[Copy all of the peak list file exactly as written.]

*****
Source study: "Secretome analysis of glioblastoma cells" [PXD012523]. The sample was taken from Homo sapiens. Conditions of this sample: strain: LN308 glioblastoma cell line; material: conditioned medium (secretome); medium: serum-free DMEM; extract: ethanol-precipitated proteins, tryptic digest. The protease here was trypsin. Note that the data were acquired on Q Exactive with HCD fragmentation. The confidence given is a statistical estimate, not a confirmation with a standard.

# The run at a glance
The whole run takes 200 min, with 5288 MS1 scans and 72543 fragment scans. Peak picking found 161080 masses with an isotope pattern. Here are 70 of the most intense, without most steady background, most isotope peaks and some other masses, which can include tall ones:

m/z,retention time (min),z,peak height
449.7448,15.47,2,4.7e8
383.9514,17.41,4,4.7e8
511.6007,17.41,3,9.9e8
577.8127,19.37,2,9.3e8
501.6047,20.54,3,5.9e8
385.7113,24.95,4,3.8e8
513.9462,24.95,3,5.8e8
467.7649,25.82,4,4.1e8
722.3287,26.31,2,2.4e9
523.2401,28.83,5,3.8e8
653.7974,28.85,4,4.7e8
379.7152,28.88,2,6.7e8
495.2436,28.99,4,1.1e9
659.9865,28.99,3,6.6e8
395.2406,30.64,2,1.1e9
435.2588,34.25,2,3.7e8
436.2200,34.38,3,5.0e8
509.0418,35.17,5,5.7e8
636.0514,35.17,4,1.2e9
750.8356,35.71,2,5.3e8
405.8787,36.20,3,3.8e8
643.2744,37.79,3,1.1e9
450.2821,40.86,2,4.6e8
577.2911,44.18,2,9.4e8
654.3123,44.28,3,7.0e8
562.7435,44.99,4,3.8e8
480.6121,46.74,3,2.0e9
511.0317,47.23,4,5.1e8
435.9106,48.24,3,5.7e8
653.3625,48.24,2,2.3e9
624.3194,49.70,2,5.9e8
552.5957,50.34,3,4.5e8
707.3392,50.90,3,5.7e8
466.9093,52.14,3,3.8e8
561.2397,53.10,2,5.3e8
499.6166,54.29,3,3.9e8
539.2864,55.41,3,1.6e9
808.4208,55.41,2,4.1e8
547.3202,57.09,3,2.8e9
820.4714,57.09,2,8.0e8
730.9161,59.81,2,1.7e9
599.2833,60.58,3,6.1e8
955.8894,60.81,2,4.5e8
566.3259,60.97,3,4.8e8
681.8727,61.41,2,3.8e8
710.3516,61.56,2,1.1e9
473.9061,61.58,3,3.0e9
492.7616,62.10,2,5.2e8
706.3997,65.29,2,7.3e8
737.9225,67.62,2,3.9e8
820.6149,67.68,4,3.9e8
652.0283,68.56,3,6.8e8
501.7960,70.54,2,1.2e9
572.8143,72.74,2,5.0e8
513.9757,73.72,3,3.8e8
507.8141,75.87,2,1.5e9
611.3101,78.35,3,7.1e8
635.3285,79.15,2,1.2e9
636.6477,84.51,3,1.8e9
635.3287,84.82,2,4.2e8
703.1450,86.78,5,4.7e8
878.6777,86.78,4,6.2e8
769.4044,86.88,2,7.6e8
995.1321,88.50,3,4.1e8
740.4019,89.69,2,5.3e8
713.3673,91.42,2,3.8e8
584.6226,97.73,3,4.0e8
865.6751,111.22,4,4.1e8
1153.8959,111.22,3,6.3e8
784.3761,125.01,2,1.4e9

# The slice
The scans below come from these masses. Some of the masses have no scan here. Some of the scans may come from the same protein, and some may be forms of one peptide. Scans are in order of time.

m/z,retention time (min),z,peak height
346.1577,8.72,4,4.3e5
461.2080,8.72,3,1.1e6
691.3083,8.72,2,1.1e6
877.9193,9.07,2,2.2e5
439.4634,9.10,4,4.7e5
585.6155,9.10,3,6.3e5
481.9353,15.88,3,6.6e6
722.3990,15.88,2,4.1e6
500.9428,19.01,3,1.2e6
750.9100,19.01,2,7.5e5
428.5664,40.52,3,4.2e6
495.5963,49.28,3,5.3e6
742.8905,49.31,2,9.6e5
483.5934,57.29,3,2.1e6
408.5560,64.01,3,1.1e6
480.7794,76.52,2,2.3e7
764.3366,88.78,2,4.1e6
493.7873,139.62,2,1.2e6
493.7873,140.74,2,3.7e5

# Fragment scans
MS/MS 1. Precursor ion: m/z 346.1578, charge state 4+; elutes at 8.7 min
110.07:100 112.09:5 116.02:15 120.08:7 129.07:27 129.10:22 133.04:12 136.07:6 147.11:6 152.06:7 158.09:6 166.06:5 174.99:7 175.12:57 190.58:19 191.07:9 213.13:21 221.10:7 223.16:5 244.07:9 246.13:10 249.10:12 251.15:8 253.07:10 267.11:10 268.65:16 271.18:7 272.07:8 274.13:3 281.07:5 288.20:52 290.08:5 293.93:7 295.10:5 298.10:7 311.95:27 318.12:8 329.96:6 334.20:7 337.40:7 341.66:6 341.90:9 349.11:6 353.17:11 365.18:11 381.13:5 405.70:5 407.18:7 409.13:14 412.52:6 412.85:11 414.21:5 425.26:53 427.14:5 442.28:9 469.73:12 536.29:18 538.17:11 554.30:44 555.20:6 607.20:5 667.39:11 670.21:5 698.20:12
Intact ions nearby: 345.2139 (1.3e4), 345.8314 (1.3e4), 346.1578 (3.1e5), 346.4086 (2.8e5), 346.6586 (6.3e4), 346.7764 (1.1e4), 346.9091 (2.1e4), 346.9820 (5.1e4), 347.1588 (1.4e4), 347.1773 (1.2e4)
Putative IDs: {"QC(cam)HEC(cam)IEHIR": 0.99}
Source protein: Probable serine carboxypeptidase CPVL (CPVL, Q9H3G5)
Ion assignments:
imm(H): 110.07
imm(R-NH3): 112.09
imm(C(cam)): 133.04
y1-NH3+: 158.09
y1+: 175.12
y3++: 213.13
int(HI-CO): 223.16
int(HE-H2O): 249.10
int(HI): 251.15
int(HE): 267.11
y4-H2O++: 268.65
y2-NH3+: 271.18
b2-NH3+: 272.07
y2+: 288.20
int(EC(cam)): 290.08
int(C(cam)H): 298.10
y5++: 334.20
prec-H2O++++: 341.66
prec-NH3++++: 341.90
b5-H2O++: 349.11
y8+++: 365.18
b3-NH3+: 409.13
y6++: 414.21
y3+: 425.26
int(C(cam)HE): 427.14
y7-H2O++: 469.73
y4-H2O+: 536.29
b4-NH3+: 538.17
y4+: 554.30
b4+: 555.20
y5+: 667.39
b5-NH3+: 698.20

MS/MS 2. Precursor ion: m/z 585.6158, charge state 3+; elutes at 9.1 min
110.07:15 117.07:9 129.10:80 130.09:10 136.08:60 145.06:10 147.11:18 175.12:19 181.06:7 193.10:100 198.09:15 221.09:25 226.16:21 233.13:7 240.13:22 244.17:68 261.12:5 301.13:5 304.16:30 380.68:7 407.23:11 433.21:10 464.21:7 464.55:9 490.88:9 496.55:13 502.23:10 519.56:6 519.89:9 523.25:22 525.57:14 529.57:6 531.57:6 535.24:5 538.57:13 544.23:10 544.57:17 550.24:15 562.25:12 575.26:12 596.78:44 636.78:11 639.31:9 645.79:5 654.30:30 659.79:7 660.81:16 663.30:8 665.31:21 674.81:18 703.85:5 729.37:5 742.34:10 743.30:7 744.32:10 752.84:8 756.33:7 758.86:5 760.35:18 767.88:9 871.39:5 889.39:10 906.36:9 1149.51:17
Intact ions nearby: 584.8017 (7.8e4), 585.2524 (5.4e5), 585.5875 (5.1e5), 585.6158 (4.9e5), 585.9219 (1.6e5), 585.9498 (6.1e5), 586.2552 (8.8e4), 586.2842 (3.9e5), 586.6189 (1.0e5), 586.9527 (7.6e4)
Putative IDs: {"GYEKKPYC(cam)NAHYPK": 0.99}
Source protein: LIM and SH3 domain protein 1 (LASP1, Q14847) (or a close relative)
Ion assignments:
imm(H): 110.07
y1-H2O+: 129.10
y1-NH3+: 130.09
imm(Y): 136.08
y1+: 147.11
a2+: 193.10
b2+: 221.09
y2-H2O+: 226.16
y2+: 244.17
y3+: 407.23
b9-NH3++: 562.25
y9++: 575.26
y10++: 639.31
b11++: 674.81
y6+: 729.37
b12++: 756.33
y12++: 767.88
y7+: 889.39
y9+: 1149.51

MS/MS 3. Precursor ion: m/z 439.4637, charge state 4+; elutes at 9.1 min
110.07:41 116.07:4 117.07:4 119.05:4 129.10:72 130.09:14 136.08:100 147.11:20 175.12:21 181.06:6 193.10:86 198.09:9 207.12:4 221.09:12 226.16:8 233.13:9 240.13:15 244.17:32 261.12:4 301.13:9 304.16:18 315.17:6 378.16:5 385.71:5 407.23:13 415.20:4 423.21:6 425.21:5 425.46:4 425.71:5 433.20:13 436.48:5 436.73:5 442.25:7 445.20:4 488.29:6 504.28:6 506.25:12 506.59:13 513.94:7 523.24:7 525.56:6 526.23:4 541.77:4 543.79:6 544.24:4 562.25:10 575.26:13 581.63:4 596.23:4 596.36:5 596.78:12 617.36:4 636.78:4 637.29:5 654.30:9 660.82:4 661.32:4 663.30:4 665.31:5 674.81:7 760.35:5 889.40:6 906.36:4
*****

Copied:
Source study: "Secretome analysis of glioblastoma cells" [PXD012523]. The sample was taken from Homo sapiens. Conditions of this sample: strain: LN308 glioblastoma cell line; material: conditioned medium (secretome); medium: serum-free DMEM; extract: ethanol-precipitated proteins, tryptic digest. The protease here was trypsin. Note that the data were acquired on Q Exactive with HCD fragmentation. The confidence given is a statistical estimate, not a confirmation with a standard.

# The run at a glance
The whole run takes 200 min, with 5288 MS1 scans and 72543 fragment scans. Peak picking found 161080 masses with an isotope pattern. Here are 70 of the most intense, without most steady background, most isotope peaks and some other masses, which can include tall ones:

m/z,retention time (min),z,peak height
449.7448,15.47,2,4.7e8
383.9514,17.41,4,4.7e8
511.6007,17.41,3,9.9e8
577.8127,19.37,2,9.3e8
501.6047,20.54,3,5.9e8
385.7113,24.95,4,3.8e8
513.9462,24.95,3,5.8e8
467.7649,25.82,4,4.1e8
722.3287,26.31,2,2.4e9
523.2401,28.83,5,3.8e8
653.7974,28.85,4,4.7e8
379.7152,28.88,2,6.7e8
495.2436,28.99,4,1.1e9
659.9865,28.99,3,6.6e8
395.2406,30.64,2,1.1e9
435.2588,34.25,2,3.7e8
436.2200,34.38,3,5.0e8
509.0418,35.17,5,5.7e8
636.0514,35.17,4,1.2e9
750.8356,35.71,2,5.3e8
405.8787,36.20,3,3.8e8
643.2744,37.79,3,1.1e9
450.2821,40.86,2,4.6e8
577.2911,44.18,2,9.4e8
654.3123,44.28,3,7.0e8
562.7435,44.99,4,3.8e8
480.6121,46.74,3,2.0e9
511.0317,47.23,4,5.1e8
435.9106,48.24,3,5.7e8
653.3625,48.24,2,2.3e9
624.3194,49.70,2,5.9e8
552.5957,50.34,3,4.5e8
707.3392,50.90,3,5.7e8
466.9093,52.14,3,3.8e8
561.2397,53.10,2,5.3e8
499.6166,54.29,3,3.9e8
539.2864,55.41,3,1.6e9
808.4208,55.41,2,4.1e8
547.3202,57.09,3,2.8e9
820.4714,57.09,2,8.0e8
730.9161,59.81,2,1.7e9
599.2833,60.58,3,6.1e8
955.8894,60.81,2,4.5e8
566.3259,60.97,3,4.8e8
681.8727,61.41,2,3.8e8
710.3516,61.56,2,1.1e9
473.9061,61.58,3,3.0e9
492.7616,62.10,2,5.2e8
706.3997,65.29,2,7.3e8
737.9225,67.62,2,3.9e8
820.6149,67.68,4,3.9e8
652.0283,68.56,3,6.8e8
501.7960,70.54,2,1.2e9
572.8143,72.74,2,5.0e8
513.9757,73.72,3,3.8e8
507.8141,75.87,2,1.5e9
611.3101,78.35,3,7.1e8
635.3285,79.15,2,1.2e9
636.6477,84.51,3,1.8e9
635.3287,84.82,2,4.2e8
703.1450,86.78,5,4.7e8
878.6777,86.78,4,6.2e8
769.4044,86.88,2,7.6e8
995.1321,88.50,3,4.1e8
740.4019,89.69,2,5.3e8
713.3673,91.42,2,3.8e8
584.6226,97.73,3,4.0e8
865.6751,111.22,4,4.1e8
1153.8959,111.22,3,6.3e8
784.3761,125.01,2,1.4e9

# The slice
The scans below come from these masses. Some of the masses have no scan here. Some of the scans may come from the same protein, and some may be forms of one peptide. Scans are in order of time.

m/z,retention time (min),z,peak height
346.1577,8.72,4,4.3e5
461.2080,8.72,3,1.1e6
691.3083,8.72,2,1.1e6
877.9193,9.07,2,2.2e5
439.4634,9.10,4,4.7e5
585.6155,9.10,3,6.3e5
481.9353,15.88,3,6.6e6
722.3990,15.88,2,4.1e6
500.9428,19.01,3,1.2e6
750.9100,19.01,2,7.5e5
428.5664,40.52,3,4.2e6
495.5963,49.28,3,5.3e6
742.8905,49.31,2,9.6e5
483.5934,57.29,3,2.1e6
408.5560,64.01,3,1.1e6
480.7794,76.52,2,2.3e7
764.3366,88.78,2,4.1e6
493.7873,139.62,2,1.2e6
493.7873,140.74,2,3.7e5

# Fragment scans
MS/MS 1. Precursor ion: m/z 346.1578, charge state 4+; elutes at 8.7 min
110.07:100 112.09:5 116.02:15 120.08:7 129.07:27 129.10:22 133.04:12 136.07:6 147.11:6 152.06:7 158.09:6 166.06:5 174.99:7 175.12:57 190.58:19 191.07:9 213.13:21 221.10:7 223.16:5 244.07:9 246.13:10 249.10:12 251.15:8 253.07:10 267.11:10 268.65:16 271.18:7 272.07:8 274.13:3 281.07:5 288.20:52 290.08:5 293.93:7 295.10:5 298.10:7 311.95:27 318.12:8 329.96:6 334.20:7 337.40:7 341.66:6 341.90:9 349.11:6 353.17:11 365.18:11 381.13:5 405.70:5 407.18:7 409.13:14 412.52:6 412.85:11 414.21:5 425.26:53 427.14:5 442.28:9 469.73:12 536.29:18 538.17:11 554.30:44 555.20:6 607.20:5 667.39:11 670.21:5 698.20:12
Intact ions nearby: 345.2139 (1.3e4), 345.8314 (1.3e4), 346.1578 (3.1e5), 346.4086 (2.8e5), 346.6586 (6.3e4), 346.7764 (1.1e4), 346.9091 (2.1e4), 346.9820 (5.1e4), 347.1588 (1.4e4), 347.1773 (1.2e4)
Putative IDs: {"QC(cam)HEC(cam)IEHIR": 0.99}
Source protein: Probable serine carboxypeptidase CPVL (CPVL, Q9H3G5)
Ion assignments:
imm(H): 110.07
imm(R-NH3): 112.09
imm(C(cam)): 133.04
y1-NH3+: 158.09
y1+: 175.12
y3++: 213.13
int(HI-CO): 223.16
int(HE-H2O): 249.10
int(HI): 251.15
int(HE): 267.11
y4-H2O++: 268.65
y2-NH3+: 271.18
b2-NH3+: 272.07
y2+: 288.20
int(EC(cam)): 290.08
int(C(cam)H): 298.10
y5++: 334.20
prec-H2O++++: 341.66
prec-NH3++++: 341.90
b5-H2O++: 349.11
y8+++: 365.18
b3-NH3+: 409.13
y6++: 414.21
y3+: 425.26
int(C(cam)HE): 427.14
y7-H2O++: 469.73
y4-H2O+: 536.29
b4-NH3+: 538.17
y4+: 554.30
b4+: 555.20
y5+: 667.39
b5-NH3+: 698.20

MS/MS 2. Precursor ion: m/z 585.6158, charge state 3+; elutes at 9.1 min
110.07:15 117.07:9 129.10:80 130.09:10 136.08:60 145.06:10 147.11:18 175.12:19 181.06:7 193.10:100 198.09:15 221.09:25 226.16:21 233.13:7 240.13:22 244.17:68 261.12:5 301.13:5 304.16:30 380.68:7 407.23:11 433.21:10 464.21:7 464.55:9 490.88:9 496.55:13 502.23:10 519.56:6 519.89:9 523.25:22 525.57:14 529.57:6 531.57:6 535.24:5 538.57:13 544.23:10 544.57:17 550.24:15 562.25:12 575.26:12 596.78:44 636.78:11 639.31:9 645.79:5 654.30:30 659.79:7 660.81:16 663.30:8 665.31:21 674.81:18 703.85:5 729.37:5 742.34:10 743.30:7 744.32:10 752.84:8 756.33:7 758.86:5 760.35:18 767.88:9 871.39:5 889.39:10 906.36:9 1149.51:17
Intact ions nearby: 584.8017 (7.8e4), 585.2524 (5.4e5), 585.5875 (5.1e5), 585.6158 (4.9e5), 585.9219 (1.6e5), 585.9498 (6.1e5), 586.2552 (8.8e4), 586.2842 (3.9e5), 586.6189 (1.0e5), 586.9527 (7.6e4)
Putative IDs: {"GYEKKPYC(cam)NAHYPK": 0.99}
Source protein: LIM and SH3 domain protein 1 (LASP1, Q14847) (or a close relative)
Ion assignments:
imm(H): 110.07
y1-H2O+: 129.10
y1-NH3+: 130.09
imm(Y): 136.08
y1+: 147.11
a2+: 193.10
b2+: 221.09
y2-H2O+: 226.16
y2+: 244.17
y3+: 407.23
b9-NH3++: 562.25
y9++: 575.26
y10++: 639.31
b11++: 674.81
y6+: 729.37
b12++: 756.33
y12++: 767.88
y7+: 889.39
y9+: 1149.51

MS/MS 3. Precursor ion: m/z 439.4637, charge state 4+; elutes at 9.1 min
110.07:41 116.07:4 117.07:4 119.05:4 129.10:72 130.09:14 136.08:100 147.11:20 175.12:21 181.06:6 193.10:86 198.09:9 207.12:4 221.09:12 226.16:8 233.13:9 240.13:15 244.17:32 261.12:4 301.13:9 304.16:18 315.17:6 378.16:5 385.71:5 407.23:13 415.20:4 423.21:6 425.21:5 425.46:4 425.71:5 433.20:13 436.48:5 436.73:5 442.25:7 445.20:4 488.29:6 504.28:6 506.25:12 506.59:13 513.94:7 523.24:7 525.56:6 526.23:4 541.77:4 543.79:6 544.24:4 562.25:10 575.26:13 581.63:4 596.23:4 596.36:5 596.78:12 617.36:4 636.78:4 637.29:5 654.30:9 660.82:4 661.32:4 663.30:4 665.31:5 674.81:7 760.35:5 889.40:6 906.36:4